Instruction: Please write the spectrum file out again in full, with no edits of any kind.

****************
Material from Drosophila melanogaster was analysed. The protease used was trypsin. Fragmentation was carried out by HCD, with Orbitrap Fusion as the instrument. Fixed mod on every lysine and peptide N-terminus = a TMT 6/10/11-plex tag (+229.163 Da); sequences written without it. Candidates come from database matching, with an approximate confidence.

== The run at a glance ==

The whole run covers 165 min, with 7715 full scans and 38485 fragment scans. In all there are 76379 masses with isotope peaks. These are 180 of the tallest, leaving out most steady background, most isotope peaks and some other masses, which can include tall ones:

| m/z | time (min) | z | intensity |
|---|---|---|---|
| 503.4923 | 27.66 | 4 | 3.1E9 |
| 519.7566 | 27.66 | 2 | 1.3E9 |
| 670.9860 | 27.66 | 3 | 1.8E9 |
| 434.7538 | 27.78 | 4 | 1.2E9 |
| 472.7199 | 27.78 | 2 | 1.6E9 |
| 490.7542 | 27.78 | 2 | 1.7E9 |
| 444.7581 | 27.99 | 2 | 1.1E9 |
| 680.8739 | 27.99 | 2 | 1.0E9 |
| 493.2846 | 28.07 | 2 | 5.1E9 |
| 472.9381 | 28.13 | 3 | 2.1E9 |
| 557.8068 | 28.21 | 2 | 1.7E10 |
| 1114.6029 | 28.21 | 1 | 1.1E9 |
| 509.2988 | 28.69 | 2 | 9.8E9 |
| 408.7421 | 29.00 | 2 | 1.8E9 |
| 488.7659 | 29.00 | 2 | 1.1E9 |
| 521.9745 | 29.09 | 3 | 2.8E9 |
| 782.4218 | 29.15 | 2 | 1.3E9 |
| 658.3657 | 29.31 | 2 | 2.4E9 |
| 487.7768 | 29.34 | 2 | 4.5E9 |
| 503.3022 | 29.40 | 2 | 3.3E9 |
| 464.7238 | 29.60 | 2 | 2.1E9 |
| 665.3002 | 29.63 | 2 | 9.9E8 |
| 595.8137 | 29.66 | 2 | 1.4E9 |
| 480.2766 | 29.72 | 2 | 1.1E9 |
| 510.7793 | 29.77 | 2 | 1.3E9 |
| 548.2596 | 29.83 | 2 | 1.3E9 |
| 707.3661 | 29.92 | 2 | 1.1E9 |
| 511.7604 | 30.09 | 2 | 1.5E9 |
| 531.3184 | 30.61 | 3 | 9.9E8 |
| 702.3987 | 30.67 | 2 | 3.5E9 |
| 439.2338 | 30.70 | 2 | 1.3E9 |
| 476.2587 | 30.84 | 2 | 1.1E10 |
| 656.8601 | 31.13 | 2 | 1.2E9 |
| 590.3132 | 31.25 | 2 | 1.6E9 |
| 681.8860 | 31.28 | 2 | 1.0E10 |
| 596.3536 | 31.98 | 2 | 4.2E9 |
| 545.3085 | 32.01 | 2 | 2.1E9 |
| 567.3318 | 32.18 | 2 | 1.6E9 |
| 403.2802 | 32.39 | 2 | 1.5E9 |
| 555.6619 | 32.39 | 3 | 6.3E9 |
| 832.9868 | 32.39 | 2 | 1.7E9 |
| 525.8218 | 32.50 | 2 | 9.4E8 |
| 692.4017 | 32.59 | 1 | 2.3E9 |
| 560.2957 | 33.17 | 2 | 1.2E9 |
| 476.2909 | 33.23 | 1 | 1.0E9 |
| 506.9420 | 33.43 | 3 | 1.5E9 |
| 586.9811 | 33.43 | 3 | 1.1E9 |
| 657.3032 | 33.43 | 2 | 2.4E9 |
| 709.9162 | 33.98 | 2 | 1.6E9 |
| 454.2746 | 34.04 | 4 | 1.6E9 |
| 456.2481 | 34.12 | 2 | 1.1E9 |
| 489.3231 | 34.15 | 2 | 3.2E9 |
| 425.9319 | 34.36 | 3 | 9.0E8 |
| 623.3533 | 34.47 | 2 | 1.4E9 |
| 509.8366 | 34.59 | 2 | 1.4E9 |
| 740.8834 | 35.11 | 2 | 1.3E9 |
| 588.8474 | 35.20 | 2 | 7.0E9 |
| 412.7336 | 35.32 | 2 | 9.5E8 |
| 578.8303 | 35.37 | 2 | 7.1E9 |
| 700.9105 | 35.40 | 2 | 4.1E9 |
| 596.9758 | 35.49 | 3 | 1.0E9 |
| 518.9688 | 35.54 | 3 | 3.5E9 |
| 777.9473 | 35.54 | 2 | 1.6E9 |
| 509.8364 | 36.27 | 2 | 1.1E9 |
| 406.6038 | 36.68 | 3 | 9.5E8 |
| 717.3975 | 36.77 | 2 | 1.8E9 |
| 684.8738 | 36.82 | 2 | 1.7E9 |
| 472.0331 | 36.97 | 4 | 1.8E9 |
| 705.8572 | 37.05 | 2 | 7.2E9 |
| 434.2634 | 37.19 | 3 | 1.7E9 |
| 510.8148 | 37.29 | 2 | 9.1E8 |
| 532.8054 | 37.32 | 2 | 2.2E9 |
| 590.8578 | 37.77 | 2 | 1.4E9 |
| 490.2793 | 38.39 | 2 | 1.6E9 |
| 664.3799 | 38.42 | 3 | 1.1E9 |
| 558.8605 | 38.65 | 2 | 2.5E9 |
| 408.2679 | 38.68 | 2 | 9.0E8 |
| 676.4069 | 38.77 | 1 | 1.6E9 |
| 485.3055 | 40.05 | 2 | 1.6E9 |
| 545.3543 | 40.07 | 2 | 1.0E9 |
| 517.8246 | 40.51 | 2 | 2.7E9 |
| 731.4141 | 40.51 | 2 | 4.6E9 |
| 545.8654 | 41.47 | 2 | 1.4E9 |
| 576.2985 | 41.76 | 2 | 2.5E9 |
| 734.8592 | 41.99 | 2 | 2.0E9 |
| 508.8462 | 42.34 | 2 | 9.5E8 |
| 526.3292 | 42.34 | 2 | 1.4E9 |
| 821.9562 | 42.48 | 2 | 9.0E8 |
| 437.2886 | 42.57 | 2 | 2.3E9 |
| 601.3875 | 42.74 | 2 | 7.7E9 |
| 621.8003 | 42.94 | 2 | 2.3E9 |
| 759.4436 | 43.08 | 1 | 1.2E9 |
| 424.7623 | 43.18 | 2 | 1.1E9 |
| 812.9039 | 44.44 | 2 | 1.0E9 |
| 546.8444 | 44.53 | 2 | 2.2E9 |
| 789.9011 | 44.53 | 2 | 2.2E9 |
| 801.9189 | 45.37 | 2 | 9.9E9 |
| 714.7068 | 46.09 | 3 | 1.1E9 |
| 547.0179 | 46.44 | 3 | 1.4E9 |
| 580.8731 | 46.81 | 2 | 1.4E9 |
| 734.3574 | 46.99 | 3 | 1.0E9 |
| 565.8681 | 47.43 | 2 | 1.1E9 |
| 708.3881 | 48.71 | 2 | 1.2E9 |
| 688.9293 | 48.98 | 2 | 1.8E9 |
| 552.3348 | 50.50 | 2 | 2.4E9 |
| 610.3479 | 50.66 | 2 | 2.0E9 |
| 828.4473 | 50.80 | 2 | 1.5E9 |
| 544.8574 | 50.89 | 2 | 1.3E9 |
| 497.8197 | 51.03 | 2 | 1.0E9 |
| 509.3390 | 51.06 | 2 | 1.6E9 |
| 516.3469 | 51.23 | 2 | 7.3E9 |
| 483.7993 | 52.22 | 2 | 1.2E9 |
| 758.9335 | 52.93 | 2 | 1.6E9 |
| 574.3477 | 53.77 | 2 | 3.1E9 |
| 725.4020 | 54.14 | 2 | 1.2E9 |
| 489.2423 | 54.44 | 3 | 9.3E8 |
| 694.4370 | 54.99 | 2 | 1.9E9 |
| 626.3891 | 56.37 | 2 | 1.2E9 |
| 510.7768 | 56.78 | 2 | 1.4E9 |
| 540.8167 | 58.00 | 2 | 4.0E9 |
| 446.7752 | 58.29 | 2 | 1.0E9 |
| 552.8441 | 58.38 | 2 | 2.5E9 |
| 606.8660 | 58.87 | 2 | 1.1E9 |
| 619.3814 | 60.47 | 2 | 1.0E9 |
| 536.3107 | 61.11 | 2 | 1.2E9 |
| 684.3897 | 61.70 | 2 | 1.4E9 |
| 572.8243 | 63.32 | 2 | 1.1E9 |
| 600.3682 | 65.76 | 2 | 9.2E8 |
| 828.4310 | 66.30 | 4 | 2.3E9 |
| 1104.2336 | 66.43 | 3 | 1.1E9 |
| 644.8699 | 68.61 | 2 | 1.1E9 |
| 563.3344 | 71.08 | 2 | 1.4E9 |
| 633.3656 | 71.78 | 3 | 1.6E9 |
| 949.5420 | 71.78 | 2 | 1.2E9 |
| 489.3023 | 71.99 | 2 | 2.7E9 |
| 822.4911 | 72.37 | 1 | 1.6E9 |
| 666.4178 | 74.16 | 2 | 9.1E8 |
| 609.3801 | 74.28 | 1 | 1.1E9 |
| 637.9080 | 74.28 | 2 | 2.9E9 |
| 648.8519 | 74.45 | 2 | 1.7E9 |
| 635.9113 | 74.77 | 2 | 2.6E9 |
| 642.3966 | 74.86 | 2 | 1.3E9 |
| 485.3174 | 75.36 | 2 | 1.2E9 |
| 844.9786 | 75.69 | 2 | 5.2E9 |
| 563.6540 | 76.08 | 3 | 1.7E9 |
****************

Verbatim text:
Material from Drosophila melanogaster was analysed. The protease used was trypsin. Fragmentation was carried out by HCD, with Orbitrap Fusion as the instrument. Fixed mod on every lysine and peptide N-terminus = a TMT 6/10/11-plex tag (+229.163 Da); sequences written without it. Candidates come from database matching, with an approximate confidence.

== The run at a glance ==

The whole run covers 165 min, with 7715 full scans and 38485 fragment scans. In all there are 76379 masses with isotope peaks. These are 180 of the tallest, leaving out most steady background, most isotope peaks and some other masses, which can include tall ones:

| m/z | time (min) | z | intensity |
|---|---|---|---|
| 503.4923 | 27.66 | 4 | 3.1E9 |
| 519.7566 | 27.66 | 2 | 1.3E9 |
| 670.9860 | 27.66 | 3 | 1.8E9 |
| 434.7538 | 27.78 | 4 | 1.2E9 |
| 472.7199 | 27.78 | 2 | 1.6E9 |
| 490.7542 | 27.78 | 2 | 1.7E9 |
| 444.7581 | 27.99 | 2 | 1.1E9 |
| 680.8739 | 27.99 | 2 | 1.0E9 |
| 493.2846 | 28.07 | 2 | 5.1E9 |
| 472.9381 | 28.13 | 3 | 2.1E9 |
| 557.8068 | 28.21 | 2 | 1.7E10 |
| 1114.6029 | 28.21 | 1 | 1.1E9 |
| 509.2988 | 28.69 | 2 | 9.8E9 |
| 408.7421 | 29.00 | 2 | 1.8E9 |
| 488.7659 | 29.00 | 2 | 1.1E9 |
| 521.9745 | 29.09 | 3 | 2.8E9 |
| 782.4218 | 29.15 | 2 | 1.3E9 |
| 658.3657 | 29.31 | 2 | 2.4E9 |
| 487.7768 | 29.34 | 2 | 4.5E9 |
| 503.3022 | 29.40 | 2 | 3.3E9 |
| 464.7238 | 29.60 | 2 | 2.1E9 |
| 665.3002 | 29.63 | 2 | 9.9E8 |
| 595.8137 | 29.66 | 2 | 1.4E9 |
| 480.2766 | 29.72 | 2 | 1.1E9 |
| 510.7793 | 29.77 | 2 | 1.3E9 |
| 548.2596 | 29.83 | 2 | 1.3E9 |
| 707.3661 | 29.92 | 2 | 1.1E9 |
| 511.7604 | 30.09 | 2 | 1.5E9 |
| 531.3184 | 30.61 | 3 | 9.9E8 |
| 702.3987 | 30.67 | 2 | 3.5E9 |
| 439.2338 | 30.70 | 2 | 1.3E9 |
| 476.2587 | 30.84 | 2 | 1.1E10 |
| 656.8601 | 31.13 | 2 | 1.2E9 |
| 590.3132 | 31.25 | 2 | 1.6E9 |
| 681.8860 | 31.28 | 2 | 1.0E10 |
| 596.3536 | 31.98 | 2 | 4.2E9 |
| 545.3085 | 32.01 | 2 | 2.1E9 |
| 567.3318 | 32.18 | 2 | 1.6E9 |
| 403.2802 | 32.39 | 2 | 1.5E9 |
| 555.6619 | 32.39 | 3 | 6.3E9 |
| 832.9868 | 32.39 | 2 | 1.7E9 |
| 525.8218 | 32.50 | 2 | 9.4E8 |
| 692.4017 | 32.59 | 1 | 2.3E9 |
| 560.2957 | 33.17 | 2 | 1.2E9 |
| 476.2909 | 33.23 | 1 | 1.0E9 |
| 506.9420 | 33.43 | 3 | 1.5E9 |
| 586.9811 | 33.43 | 3 | 1.1E9 |
| 657.3032 | 33.43 | 2 | 2.4E9 |
| 709.9162 | 33.98 | 2 | 1.6E9 |
| 454.2746 | 34.04 | 4 | 1.6E9 |
| 456.2481 | 34.12 | 2 | 1.1E9 |
| 489.3231 | 34.15 | 2 | 3.2E9 |
| 425.9319 | 34.36 | 3 | 9.0E8 |
| 623.3533 | 34.47 | 2 | 1.4E9 |
| 509.8366 | 34.59 | 2 | 1.4E9 |
| 740.8834 | 35.11 | 2 | 1.3E9 |
| 588.8474 | 35.20 | 2 | 7.0E9 |
| 412.7336 | 35.32 | 2 | 9.5E8 |
| 578.8303 | 35.37 | 2 | 7.1E9 |
| 700.9105 | 35.40 | 2 | 4.1E9 |
| 596.9758 | 35.49 | 3 | 1.0E9 |
| 518.9688 | 35.54 | 3 | 3.5E9 |
| 777.9473 | 35.54 | 2 | 1.6E9 |
| 509.8364 | 36.27 | 2 | 1.1E9 |
| 406.6038 | 36.68 | 3 | 9.5E8 |
| 717.3975 | 36.77 | 2 | 1.8E9 |
| 684.8738 | 36.82 | 2 | 1.7E9 |
| 472.0331 | 36.97 | 4 | 1.8E9 |
| 705.8572 | 37.05 | 2 | 7.2E9 |
| 434.2634 | 37.19 | 3 | 1.7E9 |
| 510.8148 | 37.29 | 2 | 9.1E8 |
| 532.8054 | 37.32 | 2 | 2.2E9 |
| 590.8578 | 37.77 | 2 | 1.4E9 |
| 490.2793 | 38.39 | 2 | 1.6E9 |
| 664.3799 | 38.42 | 3 | 1.1E9 |
| 558.8605 | 38.65 | 2 | 2.5E9 |
| 408.2679 | 38.68 | 2 | 9.0E8 |
| 676.4069 | 38.77 | 1 | 1.6E9 |
| 485.3055 | 40.05 | 2 | 1.6E9 |
| 545.3543 | 40.07 | 2 | 1.0E9 |
| 517.8246 | 40.51 | 2 | 2.7E9 |
| 731.4141 | 40.51 | 2 | 4.6E9 |
| 545.8654 | 41.47 | 2 | 1.4E9 |
| 576.2985 | 41.76 | 2 | 2.5E9 |
| 734.8592 | 41.99 | 2 | 2.0E9 |
| 508.8462 | 42.34 | 2 | 9.5E8 |
| 526.3292 | 42.34 | 2 | 1.4E9 |
| 821.9562 | 42.48 | 2 | 9.0E8 |
| 437.2886 | 42.57 | 2 | 2.3E9 |
| 601.3875 | 42.74 | 2 | 7.7E9 |
| 621.8003 | 42.94 | 2 | 2.3E9 |
| 759.4436 | 43.08 | 1 | 1.2E9 |
| 424.7623 | 43.18 | 2 | 1.1E9 |
| 812.9039 | 44.44 | 2 | 1.0E9 |
| 546.8444 | 44.53 | 2 | 2.2E9 |
| 789.9011 | 44.53 | 2 | 2.2E9 |
| 801.9189 | 45.37 | 2 | 9.9E9 |
| 714.7068 | 46.09 | 3 | 1.1E9 |
| 547.0179 | 46.44 | 3 | 1.4E9 |
| 580.8731 | 46.81 | 2 | 1.4E9 |
| 734.3574 | 46.99 | 3 | 1.0E9 |
| 565.8681 | 47.43 | 2 | 1.1E9 |
| 708.3881 | 48.71 | 2 | 1.2E9 |
| 688.9293 | 48.98 | 2 | 1.8E9 |
| 552.3348 | 50.50 | 2 | 2.4E9 |
| 610.3479 | 50.66 | 2 | 2.0E9 |
| 828.4473 | 50.80 | 2 | 1.5E9 |
| 544.8574 | 50.89 | 2 | 1.3E9 |
| 497.8197 | 51.03 | 2 | 1.0E9 |
| 509.3390 | 51.06 | 2 | 1.6E9 |
| 516.3469 | 51.23 | 2 | 7.3E9 |
| 483.7993 | 52.22 | 2 | 1.2E9 |
| 758.9335 | 52.93 | 2 | 1.6E9 |
| 574.3477 | 53.77 | 2 | 3.1E9 |
| 725.4020 | 54.14 | 2 | 1.2E9 |
| 489.2423 | 54.44 | 3 | 9.3E8 |
| 694.4370 | 54.99 | 2 | 1.9E9 |
| 626.3891 | 56.37 | 2 | 1.2E9 |
| 510.7768 | 56.78 | 2 | 1.4E9 |
| 540.8167 | 58.00 | 2 | 4.0E9 |
| 446.7752 | 58.29 | 2 | 1.0E9 |
| 552.8441 | 58.38 | 2 | 2.5E9 |
| 606.8660 | 58.87 | 2 | 1.1E9 |
| 619.3814 | 60.47 | 2 | 1.0E9 |
| 536.3107 | 61.11 | 2 | 1.2E9 |
| 684.3897 | 61.70 | 2 | 1.4E9 |
| 572.8243 | 63.32 | 2 | 1.1E9 |
| 600.3682 | 65.76 | 2 | 9.2E8 |
| 828.4310 | 66.30 | 4 | 2.3E9 |
| 1104.2336 | 66.43 | 3 | 1.1E9 |
| 644.8699 | 68.61 | 2 | 1.1E9 |
| 563.3344 | 71.08 | 2 | 1.4E9 |
| 633.3656 | 71.78 | 3 | 1.6E9 |
| 949.5420 | 71.78 | 2 | 1.2E9 |
| 489.3023 | 71.99 | 2 | 2.7E9 |
| 822.4911 | 72.37 | 1 | 1.6E9 |
| 666.4178 | 74.16 | 2 | 9.1E8 |
| 609.3801 | 74.28 | 1 | 1.1E9 |
| 637.9080 | 74.28 | 2 | 2.9E9 |
| 648.8519 | 74.45 | 2 | 1.7E9 |
| 635.9113 | 74.77 | 2 | 2.6E9 |
| 642.3966 | 74.86 | 2 | 1.3E9 |
| 485.3174 | 75.36 | 2 | 1.2E9 |
| 844.9786 | 75.69 | 2 | 5.2E9 |
| 563.6540 | 76.08 | 3 | 1.7E9 |